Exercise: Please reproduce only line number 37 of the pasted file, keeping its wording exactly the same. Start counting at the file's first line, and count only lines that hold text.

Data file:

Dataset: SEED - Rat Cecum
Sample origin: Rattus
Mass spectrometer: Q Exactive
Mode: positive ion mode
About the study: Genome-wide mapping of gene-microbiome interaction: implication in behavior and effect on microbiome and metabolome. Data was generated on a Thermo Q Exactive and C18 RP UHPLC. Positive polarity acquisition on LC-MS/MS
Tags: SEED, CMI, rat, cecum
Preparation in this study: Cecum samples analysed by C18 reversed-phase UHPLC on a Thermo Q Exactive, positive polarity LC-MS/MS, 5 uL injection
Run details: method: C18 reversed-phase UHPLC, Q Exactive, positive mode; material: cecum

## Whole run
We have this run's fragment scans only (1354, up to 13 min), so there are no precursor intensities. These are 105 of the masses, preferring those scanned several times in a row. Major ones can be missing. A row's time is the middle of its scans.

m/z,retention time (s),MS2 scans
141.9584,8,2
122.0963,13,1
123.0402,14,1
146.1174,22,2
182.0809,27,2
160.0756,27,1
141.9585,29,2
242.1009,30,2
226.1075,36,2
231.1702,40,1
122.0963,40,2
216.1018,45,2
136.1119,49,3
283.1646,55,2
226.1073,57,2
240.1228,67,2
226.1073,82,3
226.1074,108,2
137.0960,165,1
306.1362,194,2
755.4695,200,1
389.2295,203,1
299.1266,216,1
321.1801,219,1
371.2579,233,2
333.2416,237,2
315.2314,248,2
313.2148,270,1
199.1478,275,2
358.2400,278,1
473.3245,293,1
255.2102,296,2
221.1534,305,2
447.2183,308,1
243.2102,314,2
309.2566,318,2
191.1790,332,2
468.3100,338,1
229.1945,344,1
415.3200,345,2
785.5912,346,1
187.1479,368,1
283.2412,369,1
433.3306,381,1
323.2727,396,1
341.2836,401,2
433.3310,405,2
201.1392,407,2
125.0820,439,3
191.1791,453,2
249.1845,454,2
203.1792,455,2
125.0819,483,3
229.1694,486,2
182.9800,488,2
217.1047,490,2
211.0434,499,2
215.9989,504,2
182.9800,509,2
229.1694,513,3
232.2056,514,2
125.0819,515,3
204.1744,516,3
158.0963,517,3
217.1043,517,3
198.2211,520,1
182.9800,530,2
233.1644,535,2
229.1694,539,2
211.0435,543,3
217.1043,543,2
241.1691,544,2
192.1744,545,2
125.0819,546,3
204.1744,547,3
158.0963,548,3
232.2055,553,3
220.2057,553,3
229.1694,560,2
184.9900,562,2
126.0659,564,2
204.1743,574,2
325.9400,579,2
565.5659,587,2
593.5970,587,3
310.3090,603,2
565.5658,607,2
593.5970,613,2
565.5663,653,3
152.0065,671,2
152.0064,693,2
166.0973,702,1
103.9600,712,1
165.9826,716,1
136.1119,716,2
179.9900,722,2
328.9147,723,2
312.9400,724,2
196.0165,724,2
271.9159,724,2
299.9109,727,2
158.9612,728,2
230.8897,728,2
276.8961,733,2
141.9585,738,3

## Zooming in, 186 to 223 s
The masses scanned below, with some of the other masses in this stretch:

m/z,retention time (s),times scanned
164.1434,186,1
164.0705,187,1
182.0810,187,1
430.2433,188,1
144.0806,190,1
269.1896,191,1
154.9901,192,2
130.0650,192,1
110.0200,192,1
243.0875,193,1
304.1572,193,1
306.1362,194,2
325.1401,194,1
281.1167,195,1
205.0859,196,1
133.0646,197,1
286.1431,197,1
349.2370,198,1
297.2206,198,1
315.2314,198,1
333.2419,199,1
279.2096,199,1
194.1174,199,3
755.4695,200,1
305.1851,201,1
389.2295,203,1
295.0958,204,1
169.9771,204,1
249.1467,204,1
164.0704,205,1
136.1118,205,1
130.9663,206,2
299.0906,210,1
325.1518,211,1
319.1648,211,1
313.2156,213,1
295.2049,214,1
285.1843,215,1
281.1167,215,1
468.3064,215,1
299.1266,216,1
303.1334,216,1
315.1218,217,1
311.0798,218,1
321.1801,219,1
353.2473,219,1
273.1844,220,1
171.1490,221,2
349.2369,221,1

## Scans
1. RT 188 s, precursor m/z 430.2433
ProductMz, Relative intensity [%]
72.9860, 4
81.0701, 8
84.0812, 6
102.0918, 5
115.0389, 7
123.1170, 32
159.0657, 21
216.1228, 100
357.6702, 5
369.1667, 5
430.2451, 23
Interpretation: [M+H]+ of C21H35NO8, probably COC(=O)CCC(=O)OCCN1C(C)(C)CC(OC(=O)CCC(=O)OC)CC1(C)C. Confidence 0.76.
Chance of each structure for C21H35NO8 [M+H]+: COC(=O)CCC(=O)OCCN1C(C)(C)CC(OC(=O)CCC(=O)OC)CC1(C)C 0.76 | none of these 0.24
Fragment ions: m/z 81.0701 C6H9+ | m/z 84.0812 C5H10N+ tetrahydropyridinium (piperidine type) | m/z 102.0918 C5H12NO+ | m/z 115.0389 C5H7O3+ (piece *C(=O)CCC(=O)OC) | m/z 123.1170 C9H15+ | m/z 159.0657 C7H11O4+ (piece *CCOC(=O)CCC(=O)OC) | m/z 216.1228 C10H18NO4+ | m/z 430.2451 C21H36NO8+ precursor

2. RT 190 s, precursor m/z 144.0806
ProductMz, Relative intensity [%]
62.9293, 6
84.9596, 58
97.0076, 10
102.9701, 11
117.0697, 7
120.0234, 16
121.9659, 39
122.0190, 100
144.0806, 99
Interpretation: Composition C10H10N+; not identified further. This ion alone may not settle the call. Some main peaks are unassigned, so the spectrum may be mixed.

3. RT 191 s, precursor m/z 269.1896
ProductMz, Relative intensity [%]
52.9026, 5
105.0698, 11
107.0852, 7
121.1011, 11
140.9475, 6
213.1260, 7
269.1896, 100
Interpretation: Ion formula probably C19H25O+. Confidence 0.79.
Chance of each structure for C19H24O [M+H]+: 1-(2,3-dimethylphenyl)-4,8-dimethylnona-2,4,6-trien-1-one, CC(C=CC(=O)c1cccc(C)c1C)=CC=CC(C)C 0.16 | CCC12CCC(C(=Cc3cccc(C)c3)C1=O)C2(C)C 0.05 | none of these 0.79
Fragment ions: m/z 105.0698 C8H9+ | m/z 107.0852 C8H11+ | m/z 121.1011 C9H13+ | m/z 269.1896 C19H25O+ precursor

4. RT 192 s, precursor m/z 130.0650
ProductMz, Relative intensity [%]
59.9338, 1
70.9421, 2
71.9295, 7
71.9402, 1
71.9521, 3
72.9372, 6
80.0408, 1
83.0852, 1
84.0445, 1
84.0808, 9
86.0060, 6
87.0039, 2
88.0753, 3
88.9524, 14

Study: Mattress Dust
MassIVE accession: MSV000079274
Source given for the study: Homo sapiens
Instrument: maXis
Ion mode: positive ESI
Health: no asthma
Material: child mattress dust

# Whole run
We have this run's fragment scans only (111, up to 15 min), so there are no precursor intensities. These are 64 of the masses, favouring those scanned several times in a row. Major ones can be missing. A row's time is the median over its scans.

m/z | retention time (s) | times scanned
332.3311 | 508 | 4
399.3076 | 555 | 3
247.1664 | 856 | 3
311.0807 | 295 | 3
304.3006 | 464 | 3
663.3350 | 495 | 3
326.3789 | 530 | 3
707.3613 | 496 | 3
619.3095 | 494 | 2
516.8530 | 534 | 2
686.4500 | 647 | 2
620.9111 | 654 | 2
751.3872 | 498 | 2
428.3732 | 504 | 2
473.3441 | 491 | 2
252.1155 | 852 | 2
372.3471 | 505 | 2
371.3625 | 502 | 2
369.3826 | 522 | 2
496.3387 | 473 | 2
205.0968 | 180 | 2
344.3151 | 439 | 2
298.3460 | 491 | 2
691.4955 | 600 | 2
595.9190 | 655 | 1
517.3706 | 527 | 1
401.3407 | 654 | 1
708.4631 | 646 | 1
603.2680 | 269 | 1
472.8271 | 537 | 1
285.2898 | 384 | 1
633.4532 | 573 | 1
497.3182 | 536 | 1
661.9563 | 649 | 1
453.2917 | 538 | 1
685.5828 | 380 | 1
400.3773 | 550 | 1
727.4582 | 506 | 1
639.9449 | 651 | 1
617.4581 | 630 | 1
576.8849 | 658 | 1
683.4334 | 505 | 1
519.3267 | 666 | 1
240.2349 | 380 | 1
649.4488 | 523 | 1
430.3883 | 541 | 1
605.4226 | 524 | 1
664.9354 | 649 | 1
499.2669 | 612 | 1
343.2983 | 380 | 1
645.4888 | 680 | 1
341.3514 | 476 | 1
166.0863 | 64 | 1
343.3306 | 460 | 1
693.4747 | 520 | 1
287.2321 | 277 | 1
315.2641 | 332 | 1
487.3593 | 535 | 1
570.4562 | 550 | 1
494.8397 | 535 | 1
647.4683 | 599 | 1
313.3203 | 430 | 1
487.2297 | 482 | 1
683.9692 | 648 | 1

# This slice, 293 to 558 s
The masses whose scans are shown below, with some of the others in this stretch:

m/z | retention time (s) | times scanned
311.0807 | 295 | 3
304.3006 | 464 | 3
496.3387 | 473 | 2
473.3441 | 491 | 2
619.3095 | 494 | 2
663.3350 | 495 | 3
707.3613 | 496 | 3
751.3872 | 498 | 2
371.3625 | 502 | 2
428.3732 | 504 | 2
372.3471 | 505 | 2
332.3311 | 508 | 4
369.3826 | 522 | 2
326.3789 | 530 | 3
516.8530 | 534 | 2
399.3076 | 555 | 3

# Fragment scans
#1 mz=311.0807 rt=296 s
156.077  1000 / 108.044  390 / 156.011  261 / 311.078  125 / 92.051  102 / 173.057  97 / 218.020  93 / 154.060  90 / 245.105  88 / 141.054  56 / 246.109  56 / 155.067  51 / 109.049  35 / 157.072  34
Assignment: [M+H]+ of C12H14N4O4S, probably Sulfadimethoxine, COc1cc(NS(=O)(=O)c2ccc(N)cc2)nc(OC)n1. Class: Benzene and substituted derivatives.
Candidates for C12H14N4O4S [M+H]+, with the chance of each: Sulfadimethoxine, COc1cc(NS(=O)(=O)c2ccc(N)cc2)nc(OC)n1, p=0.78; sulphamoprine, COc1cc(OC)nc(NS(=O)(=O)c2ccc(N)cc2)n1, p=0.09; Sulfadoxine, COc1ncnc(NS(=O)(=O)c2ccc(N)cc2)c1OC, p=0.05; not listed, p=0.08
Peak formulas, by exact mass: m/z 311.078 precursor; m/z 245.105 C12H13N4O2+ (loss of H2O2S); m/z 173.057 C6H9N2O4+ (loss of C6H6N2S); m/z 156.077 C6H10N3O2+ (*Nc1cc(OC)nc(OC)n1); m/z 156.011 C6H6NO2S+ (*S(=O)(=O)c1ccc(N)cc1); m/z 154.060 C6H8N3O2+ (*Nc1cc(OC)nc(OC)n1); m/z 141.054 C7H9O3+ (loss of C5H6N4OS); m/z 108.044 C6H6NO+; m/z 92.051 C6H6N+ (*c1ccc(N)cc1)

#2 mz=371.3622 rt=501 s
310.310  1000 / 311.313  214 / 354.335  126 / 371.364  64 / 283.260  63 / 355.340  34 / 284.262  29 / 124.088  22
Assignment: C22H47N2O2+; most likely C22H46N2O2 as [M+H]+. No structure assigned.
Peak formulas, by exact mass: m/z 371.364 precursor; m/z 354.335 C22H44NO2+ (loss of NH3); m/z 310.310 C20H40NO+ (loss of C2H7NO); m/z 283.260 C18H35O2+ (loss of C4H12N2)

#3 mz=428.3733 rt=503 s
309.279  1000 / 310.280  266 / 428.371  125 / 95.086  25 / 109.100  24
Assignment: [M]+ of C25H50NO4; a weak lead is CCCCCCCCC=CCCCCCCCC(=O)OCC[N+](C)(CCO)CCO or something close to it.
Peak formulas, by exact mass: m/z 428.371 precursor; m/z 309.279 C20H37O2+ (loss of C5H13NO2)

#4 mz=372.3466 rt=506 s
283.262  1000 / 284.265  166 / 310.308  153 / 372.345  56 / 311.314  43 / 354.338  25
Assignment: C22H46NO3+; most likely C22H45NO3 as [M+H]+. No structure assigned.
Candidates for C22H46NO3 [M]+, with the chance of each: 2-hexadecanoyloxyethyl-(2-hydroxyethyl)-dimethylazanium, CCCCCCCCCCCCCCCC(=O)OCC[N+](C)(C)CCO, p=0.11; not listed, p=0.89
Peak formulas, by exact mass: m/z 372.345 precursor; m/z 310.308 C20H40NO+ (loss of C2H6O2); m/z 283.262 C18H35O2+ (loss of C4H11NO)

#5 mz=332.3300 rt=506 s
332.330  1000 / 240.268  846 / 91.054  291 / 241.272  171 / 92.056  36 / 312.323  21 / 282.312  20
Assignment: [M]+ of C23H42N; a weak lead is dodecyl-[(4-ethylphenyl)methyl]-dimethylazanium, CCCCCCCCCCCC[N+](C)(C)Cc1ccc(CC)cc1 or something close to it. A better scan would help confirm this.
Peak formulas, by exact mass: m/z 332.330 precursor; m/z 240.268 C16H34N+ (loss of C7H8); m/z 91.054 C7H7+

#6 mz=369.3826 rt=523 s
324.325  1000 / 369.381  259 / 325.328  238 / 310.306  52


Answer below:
333.2416,237,2